Recently, we had the pleasure of traveling to Boston. A few of us took the time to catch a game at Fenway for the first time, while others just checked out the early American history we don’t quite have on the West Coast. But one thing we all did was make it to another great edition of the From Day One conference in Massachusetts. And our CEO, Tyler Muse, joined a really interesting panel discussion titled “What Makes an Inclusive Leader.” We wanted to pass along both the video and a few of the big takeaways we got from the panel. Here’s the conversation:
And here are a few things we learned:
It’s okay to admit you have work to do with diversity & inclusion
The panel started out with a simple question: “what is your company’s most pressing diversity and inclusion issue?” What was most striking was that none of the panelists equivocated or hedged and that none of their issues were exactly alike. It’s also worth remembering: you can’t have a solution if you haven’t identified the problem.
So, what were the issues? The ran a wide gamut. For some, it’s about getting real buy-in from execs. It’s not that the execs are anti-D&I but are they funding it and committing to it with time and attention? For others it’s about an internal push-and-pull between which D&I initiatives to focus on (i.e., race or gender or age?) and how to navigate the issues attendant with that. Do you prioritize certain groups? And if so, what message does that send? Still others talked about balancing the age-old adage of “the customer is always right” with the fact that sometimes, the customer is acting like a real $%^&*. How can you really create a culture of inclusion if you let your customers demean your front-line employees?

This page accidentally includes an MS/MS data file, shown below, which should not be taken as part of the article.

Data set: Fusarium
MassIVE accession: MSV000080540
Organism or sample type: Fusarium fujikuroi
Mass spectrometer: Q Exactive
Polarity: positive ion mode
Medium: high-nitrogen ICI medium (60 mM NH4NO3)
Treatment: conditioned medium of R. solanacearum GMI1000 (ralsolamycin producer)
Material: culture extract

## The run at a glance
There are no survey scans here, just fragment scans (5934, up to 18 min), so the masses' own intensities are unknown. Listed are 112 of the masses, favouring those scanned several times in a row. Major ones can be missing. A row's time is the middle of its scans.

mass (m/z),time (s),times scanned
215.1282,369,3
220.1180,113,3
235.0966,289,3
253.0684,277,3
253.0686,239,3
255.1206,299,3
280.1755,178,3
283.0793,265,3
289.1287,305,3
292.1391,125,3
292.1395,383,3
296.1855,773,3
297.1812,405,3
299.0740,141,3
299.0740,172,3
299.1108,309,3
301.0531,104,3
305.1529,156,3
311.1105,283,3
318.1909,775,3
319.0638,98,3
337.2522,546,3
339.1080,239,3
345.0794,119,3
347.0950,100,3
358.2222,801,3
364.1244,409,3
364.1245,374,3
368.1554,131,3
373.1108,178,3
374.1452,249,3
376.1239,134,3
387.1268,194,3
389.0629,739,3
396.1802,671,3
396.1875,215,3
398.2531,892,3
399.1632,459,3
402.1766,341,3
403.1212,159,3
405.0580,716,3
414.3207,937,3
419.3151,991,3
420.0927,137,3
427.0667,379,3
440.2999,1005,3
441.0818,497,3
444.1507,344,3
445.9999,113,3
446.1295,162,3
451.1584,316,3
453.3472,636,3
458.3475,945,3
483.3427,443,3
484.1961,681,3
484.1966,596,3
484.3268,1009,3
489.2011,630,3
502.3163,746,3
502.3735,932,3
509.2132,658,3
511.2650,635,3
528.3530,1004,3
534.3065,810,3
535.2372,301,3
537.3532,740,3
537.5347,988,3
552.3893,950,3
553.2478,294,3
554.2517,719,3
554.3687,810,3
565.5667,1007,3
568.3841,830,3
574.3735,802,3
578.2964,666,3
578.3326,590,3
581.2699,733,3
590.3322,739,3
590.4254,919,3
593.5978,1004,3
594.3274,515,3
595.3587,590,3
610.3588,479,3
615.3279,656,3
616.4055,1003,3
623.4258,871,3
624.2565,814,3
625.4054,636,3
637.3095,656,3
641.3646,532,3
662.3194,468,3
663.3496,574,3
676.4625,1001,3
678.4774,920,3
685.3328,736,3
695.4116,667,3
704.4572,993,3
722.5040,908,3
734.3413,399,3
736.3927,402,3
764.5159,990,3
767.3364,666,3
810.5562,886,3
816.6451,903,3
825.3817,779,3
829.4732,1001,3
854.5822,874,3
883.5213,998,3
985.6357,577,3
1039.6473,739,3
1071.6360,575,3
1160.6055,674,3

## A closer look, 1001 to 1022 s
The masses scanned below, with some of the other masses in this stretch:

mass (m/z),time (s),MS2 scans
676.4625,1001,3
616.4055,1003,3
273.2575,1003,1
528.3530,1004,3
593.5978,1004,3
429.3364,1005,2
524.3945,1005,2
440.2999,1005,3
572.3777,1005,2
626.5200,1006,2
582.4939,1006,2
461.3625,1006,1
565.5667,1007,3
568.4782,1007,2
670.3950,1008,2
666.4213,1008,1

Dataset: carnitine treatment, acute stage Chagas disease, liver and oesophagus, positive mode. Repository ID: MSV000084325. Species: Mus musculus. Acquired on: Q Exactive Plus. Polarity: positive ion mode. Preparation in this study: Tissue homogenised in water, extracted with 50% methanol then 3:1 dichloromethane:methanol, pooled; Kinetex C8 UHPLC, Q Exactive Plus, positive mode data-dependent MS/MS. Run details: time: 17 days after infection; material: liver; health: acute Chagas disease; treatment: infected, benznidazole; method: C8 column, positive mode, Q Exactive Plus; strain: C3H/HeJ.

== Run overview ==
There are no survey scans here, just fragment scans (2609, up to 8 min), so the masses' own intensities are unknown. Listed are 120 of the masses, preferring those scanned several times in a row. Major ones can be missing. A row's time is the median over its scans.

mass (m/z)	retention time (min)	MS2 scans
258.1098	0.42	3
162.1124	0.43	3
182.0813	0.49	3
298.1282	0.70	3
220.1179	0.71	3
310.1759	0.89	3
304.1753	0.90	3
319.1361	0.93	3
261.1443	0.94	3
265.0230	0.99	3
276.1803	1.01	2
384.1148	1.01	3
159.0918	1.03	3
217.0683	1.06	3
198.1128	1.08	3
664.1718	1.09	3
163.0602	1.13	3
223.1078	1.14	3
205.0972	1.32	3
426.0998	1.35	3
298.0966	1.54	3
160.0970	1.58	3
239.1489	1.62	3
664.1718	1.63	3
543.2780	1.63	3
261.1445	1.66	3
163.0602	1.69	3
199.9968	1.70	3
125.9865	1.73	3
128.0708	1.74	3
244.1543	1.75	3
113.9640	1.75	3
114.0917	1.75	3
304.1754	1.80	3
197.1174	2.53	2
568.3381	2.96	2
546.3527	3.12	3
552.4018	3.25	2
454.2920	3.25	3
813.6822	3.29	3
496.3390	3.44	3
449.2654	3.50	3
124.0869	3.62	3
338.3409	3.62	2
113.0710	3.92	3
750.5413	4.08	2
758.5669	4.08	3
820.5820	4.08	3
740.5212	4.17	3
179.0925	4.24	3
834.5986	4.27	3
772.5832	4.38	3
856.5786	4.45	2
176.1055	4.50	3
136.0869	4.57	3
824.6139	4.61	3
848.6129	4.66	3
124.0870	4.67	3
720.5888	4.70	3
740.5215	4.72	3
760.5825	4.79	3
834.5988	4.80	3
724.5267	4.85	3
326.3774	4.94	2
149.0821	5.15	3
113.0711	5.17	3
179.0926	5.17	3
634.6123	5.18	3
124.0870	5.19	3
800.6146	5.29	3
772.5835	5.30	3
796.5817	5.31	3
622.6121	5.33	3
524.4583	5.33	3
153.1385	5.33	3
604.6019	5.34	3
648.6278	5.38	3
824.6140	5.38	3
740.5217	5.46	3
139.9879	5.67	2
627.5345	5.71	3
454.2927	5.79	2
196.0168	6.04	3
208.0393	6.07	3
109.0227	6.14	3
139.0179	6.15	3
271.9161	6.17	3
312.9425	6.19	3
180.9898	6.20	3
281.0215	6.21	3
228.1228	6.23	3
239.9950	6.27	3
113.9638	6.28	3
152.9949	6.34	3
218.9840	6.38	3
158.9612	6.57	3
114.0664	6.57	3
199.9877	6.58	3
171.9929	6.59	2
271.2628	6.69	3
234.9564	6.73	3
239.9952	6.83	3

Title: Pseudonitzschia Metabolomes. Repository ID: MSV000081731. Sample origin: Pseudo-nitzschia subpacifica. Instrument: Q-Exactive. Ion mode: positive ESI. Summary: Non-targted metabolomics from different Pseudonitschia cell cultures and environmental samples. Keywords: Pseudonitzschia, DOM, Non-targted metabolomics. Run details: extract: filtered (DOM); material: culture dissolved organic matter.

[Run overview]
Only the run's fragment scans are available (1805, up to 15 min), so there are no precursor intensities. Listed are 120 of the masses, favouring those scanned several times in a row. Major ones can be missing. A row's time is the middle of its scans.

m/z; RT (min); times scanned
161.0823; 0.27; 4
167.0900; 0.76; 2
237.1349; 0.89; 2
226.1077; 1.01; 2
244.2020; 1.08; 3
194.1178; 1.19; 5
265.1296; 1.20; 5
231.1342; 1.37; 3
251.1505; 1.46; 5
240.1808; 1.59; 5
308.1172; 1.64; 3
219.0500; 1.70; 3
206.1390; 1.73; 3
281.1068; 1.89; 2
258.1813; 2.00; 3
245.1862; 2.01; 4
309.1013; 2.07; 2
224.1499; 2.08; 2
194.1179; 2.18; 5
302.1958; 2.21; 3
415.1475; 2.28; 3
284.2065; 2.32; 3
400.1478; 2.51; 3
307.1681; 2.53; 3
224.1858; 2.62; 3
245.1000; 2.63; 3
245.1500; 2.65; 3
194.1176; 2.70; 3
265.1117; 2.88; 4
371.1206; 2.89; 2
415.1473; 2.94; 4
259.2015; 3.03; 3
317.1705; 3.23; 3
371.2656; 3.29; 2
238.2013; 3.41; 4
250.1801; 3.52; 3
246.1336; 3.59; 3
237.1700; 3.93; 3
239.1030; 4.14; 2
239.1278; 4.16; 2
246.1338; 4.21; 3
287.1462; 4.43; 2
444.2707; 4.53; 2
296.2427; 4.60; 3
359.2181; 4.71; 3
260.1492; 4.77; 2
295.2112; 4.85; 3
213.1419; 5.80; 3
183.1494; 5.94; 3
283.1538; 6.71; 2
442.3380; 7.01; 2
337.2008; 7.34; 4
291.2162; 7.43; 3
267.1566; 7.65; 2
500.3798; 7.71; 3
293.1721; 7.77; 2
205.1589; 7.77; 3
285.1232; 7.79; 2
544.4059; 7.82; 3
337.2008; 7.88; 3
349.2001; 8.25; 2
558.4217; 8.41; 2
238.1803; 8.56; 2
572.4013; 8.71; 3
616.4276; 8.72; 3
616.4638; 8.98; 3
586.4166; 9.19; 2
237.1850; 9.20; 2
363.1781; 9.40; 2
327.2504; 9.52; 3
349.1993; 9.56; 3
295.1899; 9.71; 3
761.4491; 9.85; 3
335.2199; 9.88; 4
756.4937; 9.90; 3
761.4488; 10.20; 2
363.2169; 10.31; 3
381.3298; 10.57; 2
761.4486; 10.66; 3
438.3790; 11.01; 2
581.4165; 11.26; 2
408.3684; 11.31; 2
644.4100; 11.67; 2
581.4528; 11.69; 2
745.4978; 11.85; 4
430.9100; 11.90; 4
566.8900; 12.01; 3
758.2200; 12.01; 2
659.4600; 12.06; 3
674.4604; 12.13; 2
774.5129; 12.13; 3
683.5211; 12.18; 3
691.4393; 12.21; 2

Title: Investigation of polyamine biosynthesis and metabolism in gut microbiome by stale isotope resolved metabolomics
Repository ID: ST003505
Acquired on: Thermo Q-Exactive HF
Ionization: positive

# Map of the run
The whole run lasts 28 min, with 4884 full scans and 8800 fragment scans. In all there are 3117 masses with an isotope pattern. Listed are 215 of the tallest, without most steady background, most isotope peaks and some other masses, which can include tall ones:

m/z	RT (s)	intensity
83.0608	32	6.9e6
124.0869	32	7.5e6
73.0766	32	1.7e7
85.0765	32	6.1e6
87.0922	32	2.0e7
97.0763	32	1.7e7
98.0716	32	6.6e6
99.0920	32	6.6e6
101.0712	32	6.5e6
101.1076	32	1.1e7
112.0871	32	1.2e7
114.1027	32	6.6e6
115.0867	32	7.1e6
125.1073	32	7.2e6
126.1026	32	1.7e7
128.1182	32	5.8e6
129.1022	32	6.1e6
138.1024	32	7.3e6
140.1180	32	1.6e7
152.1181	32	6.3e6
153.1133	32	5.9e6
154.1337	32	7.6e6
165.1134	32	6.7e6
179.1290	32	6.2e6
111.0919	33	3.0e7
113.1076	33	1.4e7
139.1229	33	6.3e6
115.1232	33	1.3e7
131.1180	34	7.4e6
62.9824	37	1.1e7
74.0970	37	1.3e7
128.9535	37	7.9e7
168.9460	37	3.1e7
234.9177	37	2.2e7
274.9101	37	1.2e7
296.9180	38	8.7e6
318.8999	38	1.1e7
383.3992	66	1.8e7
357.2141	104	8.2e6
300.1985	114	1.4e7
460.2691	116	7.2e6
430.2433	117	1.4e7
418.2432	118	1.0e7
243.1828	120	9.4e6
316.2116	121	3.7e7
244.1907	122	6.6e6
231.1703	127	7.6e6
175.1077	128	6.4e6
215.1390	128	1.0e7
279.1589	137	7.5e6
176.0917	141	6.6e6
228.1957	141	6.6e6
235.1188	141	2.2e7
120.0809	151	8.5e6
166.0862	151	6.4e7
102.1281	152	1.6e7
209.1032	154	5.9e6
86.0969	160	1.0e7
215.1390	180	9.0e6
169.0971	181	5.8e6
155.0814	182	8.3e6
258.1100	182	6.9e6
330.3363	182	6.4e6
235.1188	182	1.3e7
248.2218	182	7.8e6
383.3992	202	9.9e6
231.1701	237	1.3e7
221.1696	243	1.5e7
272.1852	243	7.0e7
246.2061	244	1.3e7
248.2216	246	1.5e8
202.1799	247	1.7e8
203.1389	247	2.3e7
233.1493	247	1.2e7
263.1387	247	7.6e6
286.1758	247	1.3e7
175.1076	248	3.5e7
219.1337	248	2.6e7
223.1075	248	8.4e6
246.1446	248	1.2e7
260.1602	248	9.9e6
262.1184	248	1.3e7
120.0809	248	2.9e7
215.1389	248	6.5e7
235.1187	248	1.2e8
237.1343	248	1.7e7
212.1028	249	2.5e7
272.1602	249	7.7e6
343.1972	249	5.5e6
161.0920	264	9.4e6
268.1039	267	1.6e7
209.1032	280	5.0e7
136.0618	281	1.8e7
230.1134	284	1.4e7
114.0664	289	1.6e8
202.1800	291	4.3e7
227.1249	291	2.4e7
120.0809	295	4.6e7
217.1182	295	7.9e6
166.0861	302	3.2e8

The point here is there’s end game. Your work in D&I is never going to be finished and new issues will pop up. Understand that and adapt to those issues. Catch them early if you can. But the real work here isn’t solving all the issues at once as much as it is about making continual progress, day after day.
If your organization says it has values, you need to live them
This point came up in a few ways during the panel, but it was refreshing to hear each time. Because let’s face it: a lot of companies have their values and the traits they claim to want in employees but when you take a step back and actually analyze if they’re living up to those things, you discover, well, they’re really just some words in the employee handbook.
If your company says it has values, you have to show it. Take the last example from the previous section: if you say you’re about inclusivity, can you really allow a customer to be racist to someone in your call center? And if you think you can, what does that actually say about your values?
Successful relationships run on trust. The same goes for successful companies.
Finally, this was a sort of meta-theme for the discussion, but it was touched on in nearly every single answer. Whether the panelists were talking about how you navigate politics at work or what you learned from diversity questionnaires or what happens when leaders run non-inclusive teams, the concept of trust permeated everything.
Trust needs to radiate like spokes on a wheel. Your individual contributors need to trust their managers who need to trust those ICs who in turn need to trust the executive team to execute how they’ve promised and so on. Everyone needs to be able to hear what each other says and believe that they mean it and will follow through. When we’re talking about “what makes an inclusive leader,” one thing that scotches the whole deal is a leader who can’t be trusted. Even if their shown the benefits of inclusion in workplace and the hearts in the right place, once they’ve shown they won’t be inclusive or won’t create an environment that values everyone, what are their words really worth at that point?
We’d like to send another big thank you to the folks at Day One and the rest of the tremendous panel: Dionne Wright Poulton (Riverside Community Care), KeyAnna Schmiedl (Wayfair), Tom Bourdon (Staples), and moderator Shirley Leung (Boston Globe). We had a great day and a great conference. See you next time!